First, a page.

Taking the job at J&J appears to have been a wise move for Fred; when Joyce was just five years old, the family moved to a larger house on College Avenue. (Regrettably, that house was demolished in 1960 to make room for the uninspired architecture of Brower Commons.) Fred went on to develop the company's iconic baby powder and contribute to several other advancements; check out J&J's informative Kilmer House blog for more on his fascinating career.

After completing his primary and secondary studies at Rutgers Preparatory School, the younger Kilmer attended Rutgers College, where he was an associate editor of the Daily Targum and a member of Delta Upsilon. Writing came easily to him, math not so much. At the time, college regulations required that students pass all of their subjects before being allowed to move to the next year's studies, and poor grades in sophomore mathematics meant he'd have to retake all of that year's classes before advancing. Instead, he chose to complete his studies at Columbia University, where, it might be presumed, the policies were a little less rigorous.

From his earliest years, Kilmer was deeply spiritual and eventually converted to Catholicism, prompted by his interest in Irish heritage and nationalism. He's also said to have told friends that Catholics write the best poetry. He married Aline Murray in her home Episcopal parish in Metuchen in 1908, but by 1913, the couple were members of New York's Roman Catholic Church of St. Paul the Apostle.

Kilmer graduated from Columbia in 1908 and taught English and Latin at Morristown High School while working to make his mark in New York's literary community as a reviewer. Stints at publishers eventually brought him to the New York Times Sunday magazine, even as he published several volumes of poetry. He and Aline moved to Mahwah, where they welcomed a son and daughter, and where he's said to have written Trees.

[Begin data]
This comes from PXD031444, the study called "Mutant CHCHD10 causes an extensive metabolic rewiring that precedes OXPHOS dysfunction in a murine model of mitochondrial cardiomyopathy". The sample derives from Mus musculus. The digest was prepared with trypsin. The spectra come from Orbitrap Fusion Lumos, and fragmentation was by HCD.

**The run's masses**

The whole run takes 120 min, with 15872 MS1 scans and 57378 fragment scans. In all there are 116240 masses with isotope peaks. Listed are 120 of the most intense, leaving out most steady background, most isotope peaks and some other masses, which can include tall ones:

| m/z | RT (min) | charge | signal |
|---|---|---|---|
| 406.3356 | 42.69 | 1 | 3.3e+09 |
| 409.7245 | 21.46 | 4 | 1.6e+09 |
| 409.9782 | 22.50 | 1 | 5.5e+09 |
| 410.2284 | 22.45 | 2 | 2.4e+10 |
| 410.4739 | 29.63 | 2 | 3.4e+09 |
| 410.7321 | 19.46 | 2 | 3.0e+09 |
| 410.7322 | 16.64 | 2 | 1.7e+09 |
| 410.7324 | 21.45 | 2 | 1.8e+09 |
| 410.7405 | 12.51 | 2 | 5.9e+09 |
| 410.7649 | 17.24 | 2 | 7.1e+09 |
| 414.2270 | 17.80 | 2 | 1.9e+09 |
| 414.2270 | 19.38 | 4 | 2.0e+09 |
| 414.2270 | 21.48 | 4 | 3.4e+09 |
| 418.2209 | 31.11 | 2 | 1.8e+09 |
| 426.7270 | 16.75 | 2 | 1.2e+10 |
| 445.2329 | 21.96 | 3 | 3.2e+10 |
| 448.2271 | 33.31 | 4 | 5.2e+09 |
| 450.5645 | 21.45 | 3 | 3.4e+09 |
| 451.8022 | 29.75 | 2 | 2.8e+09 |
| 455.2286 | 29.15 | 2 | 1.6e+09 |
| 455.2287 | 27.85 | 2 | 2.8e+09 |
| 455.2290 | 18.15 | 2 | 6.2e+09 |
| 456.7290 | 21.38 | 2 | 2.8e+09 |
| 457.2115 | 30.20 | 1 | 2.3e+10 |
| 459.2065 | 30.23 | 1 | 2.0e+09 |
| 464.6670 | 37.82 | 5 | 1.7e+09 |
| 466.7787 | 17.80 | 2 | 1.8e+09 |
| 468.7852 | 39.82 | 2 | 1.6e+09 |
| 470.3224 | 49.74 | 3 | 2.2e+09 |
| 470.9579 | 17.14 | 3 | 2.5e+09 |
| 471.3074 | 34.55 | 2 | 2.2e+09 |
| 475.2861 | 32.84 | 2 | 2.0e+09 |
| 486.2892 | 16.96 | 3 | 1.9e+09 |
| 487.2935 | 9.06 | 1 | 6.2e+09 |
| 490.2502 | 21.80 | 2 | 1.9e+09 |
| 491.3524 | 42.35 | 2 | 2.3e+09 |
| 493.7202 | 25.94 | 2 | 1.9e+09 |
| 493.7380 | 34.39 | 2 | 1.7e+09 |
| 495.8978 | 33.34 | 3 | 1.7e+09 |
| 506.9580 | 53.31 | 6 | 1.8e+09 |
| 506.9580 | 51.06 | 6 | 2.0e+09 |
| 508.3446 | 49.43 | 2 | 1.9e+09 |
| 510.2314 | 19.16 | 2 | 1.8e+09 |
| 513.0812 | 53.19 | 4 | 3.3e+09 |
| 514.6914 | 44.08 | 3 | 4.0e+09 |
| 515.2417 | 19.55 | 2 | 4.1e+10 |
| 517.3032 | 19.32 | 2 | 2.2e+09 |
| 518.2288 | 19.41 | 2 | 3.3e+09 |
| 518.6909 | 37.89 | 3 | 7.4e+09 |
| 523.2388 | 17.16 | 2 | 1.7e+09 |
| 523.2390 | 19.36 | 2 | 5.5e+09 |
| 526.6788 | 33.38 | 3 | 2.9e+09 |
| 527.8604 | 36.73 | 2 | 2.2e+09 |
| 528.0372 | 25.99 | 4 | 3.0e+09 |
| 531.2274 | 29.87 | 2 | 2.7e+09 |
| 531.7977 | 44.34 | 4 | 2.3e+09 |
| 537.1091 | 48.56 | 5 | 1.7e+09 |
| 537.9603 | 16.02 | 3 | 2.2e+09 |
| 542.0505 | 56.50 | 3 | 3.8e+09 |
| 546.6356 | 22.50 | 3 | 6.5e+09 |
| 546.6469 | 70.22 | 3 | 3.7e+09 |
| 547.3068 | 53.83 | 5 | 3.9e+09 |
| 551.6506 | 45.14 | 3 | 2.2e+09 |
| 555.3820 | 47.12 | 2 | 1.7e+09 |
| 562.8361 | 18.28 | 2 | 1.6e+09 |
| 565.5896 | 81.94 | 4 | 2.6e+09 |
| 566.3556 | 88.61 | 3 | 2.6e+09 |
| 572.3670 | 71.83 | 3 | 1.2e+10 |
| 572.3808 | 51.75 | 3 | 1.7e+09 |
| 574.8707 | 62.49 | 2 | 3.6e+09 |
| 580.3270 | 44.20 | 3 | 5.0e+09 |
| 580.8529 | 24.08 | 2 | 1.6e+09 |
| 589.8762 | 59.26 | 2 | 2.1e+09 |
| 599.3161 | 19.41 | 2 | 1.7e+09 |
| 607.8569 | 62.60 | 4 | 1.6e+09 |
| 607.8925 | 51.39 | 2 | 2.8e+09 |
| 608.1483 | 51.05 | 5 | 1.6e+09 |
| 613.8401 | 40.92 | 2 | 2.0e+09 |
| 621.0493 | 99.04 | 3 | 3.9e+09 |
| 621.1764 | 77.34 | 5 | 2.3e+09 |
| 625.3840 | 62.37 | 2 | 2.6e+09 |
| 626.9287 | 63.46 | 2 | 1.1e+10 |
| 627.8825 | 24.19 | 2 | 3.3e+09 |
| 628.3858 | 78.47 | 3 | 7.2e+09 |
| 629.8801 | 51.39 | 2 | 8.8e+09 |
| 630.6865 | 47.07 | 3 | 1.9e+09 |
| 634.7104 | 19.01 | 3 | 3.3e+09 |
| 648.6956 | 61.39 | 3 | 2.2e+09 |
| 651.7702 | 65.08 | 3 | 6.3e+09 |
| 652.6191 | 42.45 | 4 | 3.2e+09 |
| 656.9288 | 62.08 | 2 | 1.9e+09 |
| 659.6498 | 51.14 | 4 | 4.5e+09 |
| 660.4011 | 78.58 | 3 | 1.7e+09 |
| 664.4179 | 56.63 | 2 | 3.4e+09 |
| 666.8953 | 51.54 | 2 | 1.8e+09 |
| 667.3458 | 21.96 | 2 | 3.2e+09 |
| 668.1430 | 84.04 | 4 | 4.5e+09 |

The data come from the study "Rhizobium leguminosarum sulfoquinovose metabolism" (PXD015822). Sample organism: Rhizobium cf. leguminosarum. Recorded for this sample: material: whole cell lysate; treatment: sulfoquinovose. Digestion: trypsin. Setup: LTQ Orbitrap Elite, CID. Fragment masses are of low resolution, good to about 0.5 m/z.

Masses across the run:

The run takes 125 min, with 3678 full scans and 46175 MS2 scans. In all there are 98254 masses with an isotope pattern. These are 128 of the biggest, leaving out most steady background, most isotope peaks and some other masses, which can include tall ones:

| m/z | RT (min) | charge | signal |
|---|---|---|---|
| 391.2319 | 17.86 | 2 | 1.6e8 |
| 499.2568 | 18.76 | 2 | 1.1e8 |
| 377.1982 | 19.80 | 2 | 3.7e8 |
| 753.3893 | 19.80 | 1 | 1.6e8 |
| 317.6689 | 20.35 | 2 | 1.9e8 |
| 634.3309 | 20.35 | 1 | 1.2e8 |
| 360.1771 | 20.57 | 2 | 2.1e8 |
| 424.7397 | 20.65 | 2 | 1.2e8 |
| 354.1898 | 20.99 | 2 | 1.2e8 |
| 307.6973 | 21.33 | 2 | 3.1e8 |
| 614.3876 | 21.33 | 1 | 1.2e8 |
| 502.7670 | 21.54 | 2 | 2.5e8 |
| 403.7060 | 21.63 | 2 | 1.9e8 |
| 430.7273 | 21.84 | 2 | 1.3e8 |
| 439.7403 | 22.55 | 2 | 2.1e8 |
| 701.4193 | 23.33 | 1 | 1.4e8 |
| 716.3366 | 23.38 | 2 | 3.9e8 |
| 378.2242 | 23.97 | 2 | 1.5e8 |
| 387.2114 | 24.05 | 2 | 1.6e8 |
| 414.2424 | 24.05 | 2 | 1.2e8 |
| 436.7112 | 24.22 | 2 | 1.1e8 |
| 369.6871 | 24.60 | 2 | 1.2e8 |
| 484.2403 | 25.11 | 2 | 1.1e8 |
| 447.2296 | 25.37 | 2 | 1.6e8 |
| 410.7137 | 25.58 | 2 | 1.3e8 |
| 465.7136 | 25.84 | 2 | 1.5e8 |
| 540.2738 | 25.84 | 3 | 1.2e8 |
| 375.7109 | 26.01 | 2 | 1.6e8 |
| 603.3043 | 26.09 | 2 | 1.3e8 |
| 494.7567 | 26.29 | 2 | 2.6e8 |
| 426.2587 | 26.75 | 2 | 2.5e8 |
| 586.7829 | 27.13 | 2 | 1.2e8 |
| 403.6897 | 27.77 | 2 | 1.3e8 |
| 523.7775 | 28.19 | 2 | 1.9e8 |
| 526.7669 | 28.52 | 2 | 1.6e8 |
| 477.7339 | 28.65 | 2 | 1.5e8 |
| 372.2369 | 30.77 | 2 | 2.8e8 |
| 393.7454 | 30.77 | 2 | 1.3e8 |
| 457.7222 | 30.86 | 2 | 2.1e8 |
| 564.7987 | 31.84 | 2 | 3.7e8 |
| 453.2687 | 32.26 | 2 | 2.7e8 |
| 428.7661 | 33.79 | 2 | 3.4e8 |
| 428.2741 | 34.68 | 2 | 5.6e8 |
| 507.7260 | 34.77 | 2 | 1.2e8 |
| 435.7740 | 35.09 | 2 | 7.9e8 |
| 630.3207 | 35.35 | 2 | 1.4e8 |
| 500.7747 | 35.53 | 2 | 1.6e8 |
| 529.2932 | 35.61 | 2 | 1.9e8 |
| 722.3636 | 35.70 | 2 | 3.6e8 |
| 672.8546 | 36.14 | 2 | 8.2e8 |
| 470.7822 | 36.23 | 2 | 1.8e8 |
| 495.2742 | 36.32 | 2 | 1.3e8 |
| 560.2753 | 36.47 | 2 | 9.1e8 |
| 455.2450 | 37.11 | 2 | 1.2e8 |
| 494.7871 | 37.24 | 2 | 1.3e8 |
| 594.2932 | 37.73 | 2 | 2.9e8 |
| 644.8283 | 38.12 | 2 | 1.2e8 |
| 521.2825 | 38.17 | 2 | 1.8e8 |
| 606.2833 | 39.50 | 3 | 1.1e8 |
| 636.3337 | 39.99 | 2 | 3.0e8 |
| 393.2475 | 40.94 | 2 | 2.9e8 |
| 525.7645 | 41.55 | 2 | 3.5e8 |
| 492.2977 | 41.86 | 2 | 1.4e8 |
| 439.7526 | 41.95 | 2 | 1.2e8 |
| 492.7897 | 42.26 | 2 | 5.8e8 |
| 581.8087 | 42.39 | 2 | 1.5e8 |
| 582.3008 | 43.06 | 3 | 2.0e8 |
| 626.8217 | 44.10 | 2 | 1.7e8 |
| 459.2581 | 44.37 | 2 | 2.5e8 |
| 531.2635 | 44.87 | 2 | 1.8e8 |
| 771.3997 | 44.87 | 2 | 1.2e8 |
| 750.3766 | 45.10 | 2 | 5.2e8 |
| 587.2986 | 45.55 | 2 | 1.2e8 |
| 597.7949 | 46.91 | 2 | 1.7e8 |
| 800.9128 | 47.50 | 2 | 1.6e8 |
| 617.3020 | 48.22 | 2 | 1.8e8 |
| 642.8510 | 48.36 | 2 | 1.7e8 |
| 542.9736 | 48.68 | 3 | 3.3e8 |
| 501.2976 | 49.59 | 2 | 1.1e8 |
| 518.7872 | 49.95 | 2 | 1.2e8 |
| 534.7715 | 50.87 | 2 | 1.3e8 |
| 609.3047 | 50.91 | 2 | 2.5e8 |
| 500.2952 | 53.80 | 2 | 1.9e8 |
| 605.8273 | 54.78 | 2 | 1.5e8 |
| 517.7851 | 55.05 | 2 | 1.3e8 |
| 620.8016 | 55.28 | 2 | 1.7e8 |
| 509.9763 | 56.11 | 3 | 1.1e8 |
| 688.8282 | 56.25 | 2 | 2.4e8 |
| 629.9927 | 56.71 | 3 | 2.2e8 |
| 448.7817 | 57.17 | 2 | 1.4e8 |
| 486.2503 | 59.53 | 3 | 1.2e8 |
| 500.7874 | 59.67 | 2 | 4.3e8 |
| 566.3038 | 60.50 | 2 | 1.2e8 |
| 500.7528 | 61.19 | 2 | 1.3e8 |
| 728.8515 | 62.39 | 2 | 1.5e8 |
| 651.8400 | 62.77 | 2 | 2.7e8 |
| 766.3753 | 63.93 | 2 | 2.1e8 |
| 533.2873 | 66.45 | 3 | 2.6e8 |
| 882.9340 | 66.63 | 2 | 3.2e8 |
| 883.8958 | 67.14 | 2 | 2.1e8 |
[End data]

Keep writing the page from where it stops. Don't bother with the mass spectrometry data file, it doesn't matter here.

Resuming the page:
This representation of Kilmer
hangs on the wall in the room
where he was born.

Having joined the New York National Guard's 69th Regiment in 1914, Kilmer became part of the regular army after the United States entered World War I. His feelings about war were evident in his poem The White Ships and The Red, published by the Times after the sinking of the Lusitania. Despite his college education, he chose not to pursue an officers' commission and went in as a private. He shipped out to France in October 1917 and was promoted to sergeant five months later. On July 30, 1918, he was killed in action, shot in the head by a sniper. Only 31 years old at the time of his death, he was buried in a military cemetery at Fere-en-Tardenois and remembered by his commanding officer, Lieutenant Colonel William Donovan, as "a cool-headed solider... full of eagerness at all time to give his full measure of service." The French awarded him the Croix de Guerre posthumously in recognition of his valor.